Government reduces minimum salary for migrants to settle in UK
Post Desk : The government has quietly reduced the £35,800 minimum salary for migrants to settle in the UK by almost 30%, it has emerged.
Migrants on salaries of £20,480 but with enough points under Boris Johnson’s new Australian-style immigration system to qualify for jobs where there is a shortage of workers will also be entitled to settle after six years and become citizens.
The rules, which come into force on 1 December, were published on Thursday by the Home Office, with the general threshold lowered to £25,600 as the government tacitly acknowledged the essential contribution that lower paid migrant workers make to the UK.
The Guardian Today newsletter: the headlines, the analysis, the debate – sent direct to you
Amnesty International UK said it was troubled by the way immigration rules, including salary thresholds, “have long exaggerated the privilege of people already advantaged by their relative wealth, gender and race”.
Steve Valdez-Symonds, refugee and migrant rights programme director, said: “Sadly, this latest development does not appear to signal any new or firm commitment to encourage equality of opportunity through the UK’s immigration system or to respect the rights and human dignity of all women, men and children regardless of class or colour.”
However, Migration Watch UK, which campaigns for tighter immigration control, said the move would reduce the incentive for employers to train British workers.
The £35,800 salary threshold was introduced in 2011 by Theresa May when she was home secretary as part of the effort to meet targets on restricting net migration set by David Cameron, which the government was never able to achieve.
Oxford University’s Migration Observatory, which identified the change in the 507-page rulebook, said it was “the final nail in the coffin of the net migration target”.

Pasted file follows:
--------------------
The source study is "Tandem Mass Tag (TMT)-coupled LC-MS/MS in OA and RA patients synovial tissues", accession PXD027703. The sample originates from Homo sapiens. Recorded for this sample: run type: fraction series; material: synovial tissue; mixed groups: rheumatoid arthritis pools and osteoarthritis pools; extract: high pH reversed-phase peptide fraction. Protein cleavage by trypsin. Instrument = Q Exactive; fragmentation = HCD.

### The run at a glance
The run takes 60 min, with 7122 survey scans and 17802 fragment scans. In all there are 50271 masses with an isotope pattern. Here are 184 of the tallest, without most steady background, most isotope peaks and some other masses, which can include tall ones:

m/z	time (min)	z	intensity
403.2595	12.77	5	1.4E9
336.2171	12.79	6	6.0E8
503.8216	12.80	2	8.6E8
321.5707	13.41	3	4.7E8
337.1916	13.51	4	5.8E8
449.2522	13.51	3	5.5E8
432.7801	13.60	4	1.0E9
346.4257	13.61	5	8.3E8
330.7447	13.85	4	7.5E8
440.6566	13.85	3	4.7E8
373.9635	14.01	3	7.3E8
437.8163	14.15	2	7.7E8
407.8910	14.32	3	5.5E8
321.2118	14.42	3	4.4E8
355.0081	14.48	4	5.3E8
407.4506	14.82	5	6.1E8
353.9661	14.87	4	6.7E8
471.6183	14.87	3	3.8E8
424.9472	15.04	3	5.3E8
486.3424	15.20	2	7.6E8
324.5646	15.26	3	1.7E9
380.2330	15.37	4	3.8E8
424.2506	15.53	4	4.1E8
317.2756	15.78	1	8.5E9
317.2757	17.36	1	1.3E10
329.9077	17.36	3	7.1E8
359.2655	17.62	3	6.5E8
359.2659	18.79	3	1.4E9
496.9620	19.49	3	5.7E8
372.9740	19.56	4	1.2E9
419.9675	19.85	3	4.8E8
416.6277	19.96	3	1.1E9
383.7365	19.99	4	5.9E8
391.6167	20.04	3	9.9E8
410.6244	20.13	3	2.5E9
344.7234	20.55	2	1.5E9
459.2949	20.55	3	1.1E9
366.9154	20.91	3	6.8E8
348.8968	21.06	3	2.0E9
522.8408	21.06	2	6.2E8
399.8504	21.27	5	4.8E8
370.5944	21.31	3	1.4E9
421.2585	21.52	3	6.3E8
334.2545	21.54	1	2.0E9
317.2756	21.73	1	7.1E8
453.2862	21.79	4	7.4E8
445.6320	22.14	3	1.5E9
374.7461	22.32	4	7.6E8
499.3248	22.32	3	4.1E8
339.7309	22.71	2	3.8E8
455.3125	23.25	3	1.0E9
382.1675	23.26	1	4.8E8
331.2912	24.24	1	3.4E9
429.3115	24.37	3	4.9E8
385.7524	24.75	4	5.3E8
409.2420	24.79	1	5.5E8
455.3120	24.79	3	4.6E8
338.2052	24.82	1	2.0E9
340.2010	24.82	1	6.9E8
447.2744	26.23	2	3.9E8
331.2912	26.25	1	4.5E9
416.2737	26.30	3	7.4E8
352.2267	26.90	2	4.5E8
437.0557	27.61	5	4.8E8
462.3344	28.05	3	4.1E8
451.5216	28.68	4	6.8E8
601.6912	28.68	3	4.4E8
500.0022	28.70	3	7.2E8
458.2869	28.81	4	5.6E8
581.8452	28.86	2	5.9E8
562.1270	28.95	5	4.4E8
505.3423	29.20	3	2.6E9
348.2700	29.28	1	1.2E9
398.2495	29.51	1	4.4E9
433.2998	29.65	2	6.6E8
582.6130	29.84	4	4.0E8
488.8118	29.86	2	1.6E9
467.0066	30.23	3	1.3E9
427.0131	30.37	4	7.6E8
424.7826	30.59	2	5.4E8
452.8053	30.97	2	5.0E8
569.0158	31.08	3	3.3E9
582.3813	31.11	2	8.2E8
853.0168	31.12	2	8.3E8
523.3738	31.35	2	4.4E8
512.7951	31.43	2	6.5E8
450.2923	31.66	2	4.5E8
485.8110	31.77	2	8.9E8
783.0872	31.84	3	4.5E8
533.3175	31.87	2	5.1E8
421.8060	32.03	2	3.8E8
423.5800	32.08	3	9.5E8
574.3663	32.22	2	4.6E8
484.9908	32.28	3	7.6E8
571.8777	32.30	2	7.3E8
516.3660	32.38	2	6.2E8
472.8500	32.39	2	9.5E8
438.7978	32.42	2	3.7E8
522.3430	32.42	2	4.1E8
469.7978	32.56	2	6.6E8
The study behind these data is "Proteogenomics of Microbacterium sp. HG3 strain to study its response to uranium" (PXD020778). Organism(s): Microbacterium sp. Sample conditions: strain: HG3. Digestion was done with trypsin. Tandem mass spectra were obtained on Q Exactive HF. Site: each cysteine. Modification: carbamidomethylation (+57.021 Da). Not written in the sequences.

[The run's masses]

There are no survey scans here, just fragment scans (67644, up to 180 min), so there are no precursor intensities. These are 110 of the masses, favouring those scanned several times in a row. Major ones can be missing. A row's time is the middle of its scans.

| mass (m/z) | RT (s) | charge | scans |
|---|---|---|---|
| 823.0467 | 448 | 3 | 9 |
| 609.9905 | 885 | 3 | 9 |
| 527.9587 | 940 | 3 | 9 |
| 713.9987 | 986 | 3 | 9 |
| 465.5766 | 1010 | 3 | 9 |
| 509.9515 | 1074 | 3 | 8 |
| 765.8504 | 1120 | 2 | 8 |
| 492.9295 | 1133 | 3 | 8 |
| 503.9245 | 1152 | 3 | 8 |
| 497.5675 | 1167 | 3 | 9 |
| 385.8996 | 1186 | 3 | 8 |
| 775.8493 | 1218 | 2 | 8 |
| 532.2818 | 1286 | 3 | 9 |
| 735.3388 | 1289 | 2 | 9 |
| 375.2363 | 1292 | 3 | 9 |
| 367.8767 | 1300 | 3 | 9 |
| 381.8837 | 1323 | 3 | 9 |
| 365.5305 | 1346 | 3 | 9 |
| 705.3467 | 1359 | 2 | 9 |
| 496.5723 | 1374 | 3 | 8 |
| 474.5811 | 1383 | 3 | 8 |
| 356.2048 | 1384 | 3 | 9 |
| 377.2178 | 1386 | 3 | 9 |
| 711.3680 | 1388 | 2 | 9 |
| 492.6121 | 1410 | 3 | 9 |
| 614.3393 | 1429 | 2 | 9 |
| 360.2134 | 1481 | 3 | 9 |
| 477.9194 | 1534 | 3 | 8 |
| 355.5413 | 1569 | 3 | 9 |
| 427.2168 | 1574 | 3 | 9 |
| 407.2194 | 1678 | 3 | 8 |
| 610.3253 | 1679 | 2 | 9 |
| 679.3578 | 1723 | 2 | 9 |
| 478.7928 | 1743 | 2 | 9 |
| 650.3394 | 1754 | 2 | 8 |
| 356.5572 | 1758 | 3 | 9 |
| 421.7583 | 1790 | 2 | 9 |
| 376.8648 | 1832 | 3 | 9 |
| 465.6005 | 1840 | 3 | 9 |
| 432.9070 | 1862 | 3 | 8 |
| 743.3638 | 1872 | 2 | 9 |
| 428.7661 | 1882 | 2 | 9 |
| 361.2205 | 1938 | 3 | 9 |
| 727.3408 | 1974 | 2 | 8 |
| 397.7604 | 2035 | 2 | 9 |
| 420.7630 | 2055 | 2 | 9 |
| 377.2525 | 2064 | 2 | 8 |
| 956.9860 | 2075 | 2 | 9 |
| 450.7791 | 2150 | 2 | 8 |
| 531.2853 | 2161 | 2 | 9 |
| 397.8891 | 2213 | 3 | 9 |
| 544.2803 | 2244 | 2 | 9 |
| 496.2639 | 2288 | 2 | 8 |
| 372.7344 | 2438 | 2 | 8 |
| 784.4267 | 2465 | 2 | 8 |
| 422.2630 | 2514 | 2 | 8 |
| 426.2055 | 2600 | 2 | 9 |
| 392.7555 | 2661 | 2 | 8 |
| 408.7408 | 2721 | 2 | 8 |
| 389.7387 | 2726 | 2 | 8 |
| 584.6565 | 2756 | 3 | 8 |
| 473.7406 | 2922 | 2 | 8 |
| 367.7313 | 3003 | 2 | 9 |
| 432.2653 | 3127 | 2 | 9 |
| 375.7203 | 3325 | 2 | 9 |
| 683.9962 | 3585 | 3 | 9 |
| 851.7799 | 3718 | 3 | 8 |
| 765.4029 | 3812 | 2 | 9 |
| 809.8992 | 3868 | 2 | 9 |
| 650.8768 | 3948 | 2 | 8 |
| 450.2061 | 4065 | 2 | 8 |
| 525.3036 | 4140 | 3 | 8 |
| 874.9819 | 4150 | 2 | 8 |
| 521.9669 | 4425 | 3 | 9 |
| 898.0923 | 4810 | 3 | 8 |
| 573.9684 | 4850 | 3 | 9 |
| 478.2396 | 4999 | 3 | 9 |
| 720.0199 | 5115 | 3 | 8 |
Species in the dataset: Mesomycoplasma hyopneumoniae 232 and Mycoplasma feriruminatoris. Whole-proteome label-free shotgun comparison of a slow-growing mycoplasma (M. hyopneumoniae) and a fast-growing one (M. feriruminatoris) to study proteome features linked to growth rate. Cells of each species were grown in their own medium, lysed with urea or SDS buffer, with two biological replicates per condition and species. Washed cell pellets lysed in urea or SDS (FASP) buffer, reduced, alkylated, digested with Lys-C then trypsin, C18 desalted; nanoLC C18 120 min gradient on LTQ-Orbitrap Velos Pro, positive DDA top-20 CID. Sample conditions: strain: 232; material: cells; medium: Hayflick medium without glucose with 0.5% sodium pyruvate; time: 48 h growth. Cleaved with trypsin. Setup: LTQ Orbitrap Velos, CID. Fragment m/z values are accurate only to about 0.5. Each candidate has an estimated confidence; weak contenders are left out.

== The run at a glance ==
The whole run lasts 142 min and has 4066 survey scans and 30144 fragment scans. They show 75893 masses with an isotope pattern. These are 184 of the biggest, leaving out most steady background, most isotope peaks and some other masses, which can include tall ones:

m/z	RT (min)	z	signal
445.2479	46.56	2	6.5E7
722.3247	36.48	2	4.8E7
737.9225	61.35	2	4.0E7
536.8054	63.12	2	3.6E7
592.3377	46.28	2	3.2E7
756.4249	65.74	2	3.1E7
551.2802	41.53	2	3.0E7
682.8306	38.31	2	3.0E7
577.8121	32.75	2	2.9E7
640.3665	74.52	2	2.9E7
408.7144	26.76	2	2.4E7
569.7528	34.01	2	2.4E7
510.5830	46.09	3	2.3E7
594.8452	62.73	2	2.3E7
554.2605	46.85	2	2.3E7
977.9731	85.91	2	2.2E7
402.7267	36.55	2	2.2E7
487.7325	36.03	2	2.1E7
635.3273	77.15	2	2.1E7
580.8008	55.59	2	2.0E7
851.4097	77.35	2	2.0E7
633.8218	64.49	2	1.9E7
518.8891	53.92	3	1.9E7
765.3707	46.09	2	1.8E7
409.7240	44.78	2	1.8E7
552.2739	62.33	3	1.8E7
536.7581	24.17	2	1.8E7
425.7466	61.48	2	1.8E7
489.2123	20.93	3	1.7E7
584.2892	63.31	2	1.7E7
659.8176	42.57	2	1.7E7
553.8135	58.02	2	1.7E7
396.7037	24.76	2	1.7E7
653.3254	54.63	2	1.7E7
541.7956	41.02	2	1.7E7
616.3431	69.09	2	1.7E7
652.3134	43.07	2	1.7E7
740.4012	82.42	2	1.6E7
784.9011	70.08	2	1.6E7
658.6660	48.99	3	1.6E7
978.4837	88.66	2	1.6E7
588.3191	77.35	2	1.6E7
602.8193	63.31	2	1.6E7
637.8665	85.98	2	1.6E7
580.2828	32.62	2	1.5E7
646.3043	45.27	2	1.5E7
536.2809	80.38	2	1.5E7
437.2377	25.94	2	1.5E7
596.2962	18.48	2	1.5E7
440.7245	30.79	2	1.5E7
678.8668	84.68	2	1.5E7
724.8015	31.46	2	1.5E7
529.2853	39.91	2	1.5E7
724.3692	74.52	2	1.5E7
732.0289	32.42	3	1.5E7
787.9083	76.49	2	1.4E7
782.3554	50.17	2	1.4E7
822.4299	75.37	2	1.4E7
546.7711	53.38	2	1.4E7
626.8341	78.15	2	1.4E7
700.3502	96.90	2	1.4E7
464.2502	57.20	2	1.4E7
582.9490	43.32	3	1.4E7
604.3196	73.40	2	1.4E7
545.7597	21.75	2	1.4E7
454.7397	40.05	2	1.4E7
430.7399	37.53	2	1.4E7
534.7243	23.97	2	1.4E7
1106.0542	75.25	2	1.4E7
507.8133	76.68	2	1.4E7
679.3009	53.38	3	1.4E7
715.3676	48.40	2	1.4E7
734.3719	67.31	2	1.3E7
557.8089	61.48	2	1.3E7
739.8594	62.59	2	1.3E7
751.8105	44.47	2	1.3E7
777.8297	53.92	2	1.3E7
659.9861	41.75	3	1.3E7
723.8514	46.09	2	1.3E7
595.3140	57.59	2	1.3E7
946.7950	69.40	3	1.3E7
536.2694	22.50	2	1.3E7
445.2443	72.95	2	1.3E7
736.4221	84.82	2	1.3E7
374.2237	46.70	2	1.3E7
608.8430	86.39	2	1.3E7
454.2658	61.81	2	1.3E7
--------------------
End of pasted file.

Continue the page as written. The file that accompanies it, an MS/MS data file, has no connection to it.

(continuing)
Deputy director Rob McNeill told the Daily Telegraph: “They are acknowledging that the bluntest of all the instruments the government used to get to that target of tens of thousands has been kicked into touch.”
About a quarter of the UK’s top earners are migrants, data shows
Before the 2019 general election in December, Johnson reprised the core message of Vote Leave’s 2016 EU referendum campaign and said that EU migrants have been able to “treat the UK as if it’s part of their own country” for too long.
He guaranteed that migration would fall under his plans after the UK left the EU as he sought to appeal to undecided Eurosceptic voters in Labour marginals.
The Home Office did not comment.
Since you’re here …
… we have a small favour to ask. Millions are flocking to the Guardian for quality news every day. We believe everyone deserves access to factual information, and analysis that has authority and integrity. That’s why, unlike many others, we made a choice: to keep Guardian reporting open for all, regardless of where they live or what they can afford to pay.
As an open, independent news organisation we investigate, interrogate and expose the actions of those in power, without fear. With no shareholders or billionaire owner, our journalism is free from political and commercial bias – this makes us different. We can give a voice to the oppressed and neglected, and stand in solidarity with those who are calling for a fairer future. With your help we can make a difference.
We’re determined to provide journalism that helps each of us better understand the world, and take actions that challenge, unite, and inspire change – in times of crisis and beyond. Our work would not be possible without our readers, who now support our work from 180 countries around the world.
Every reader contribution, however big or small, is so valuable for our future.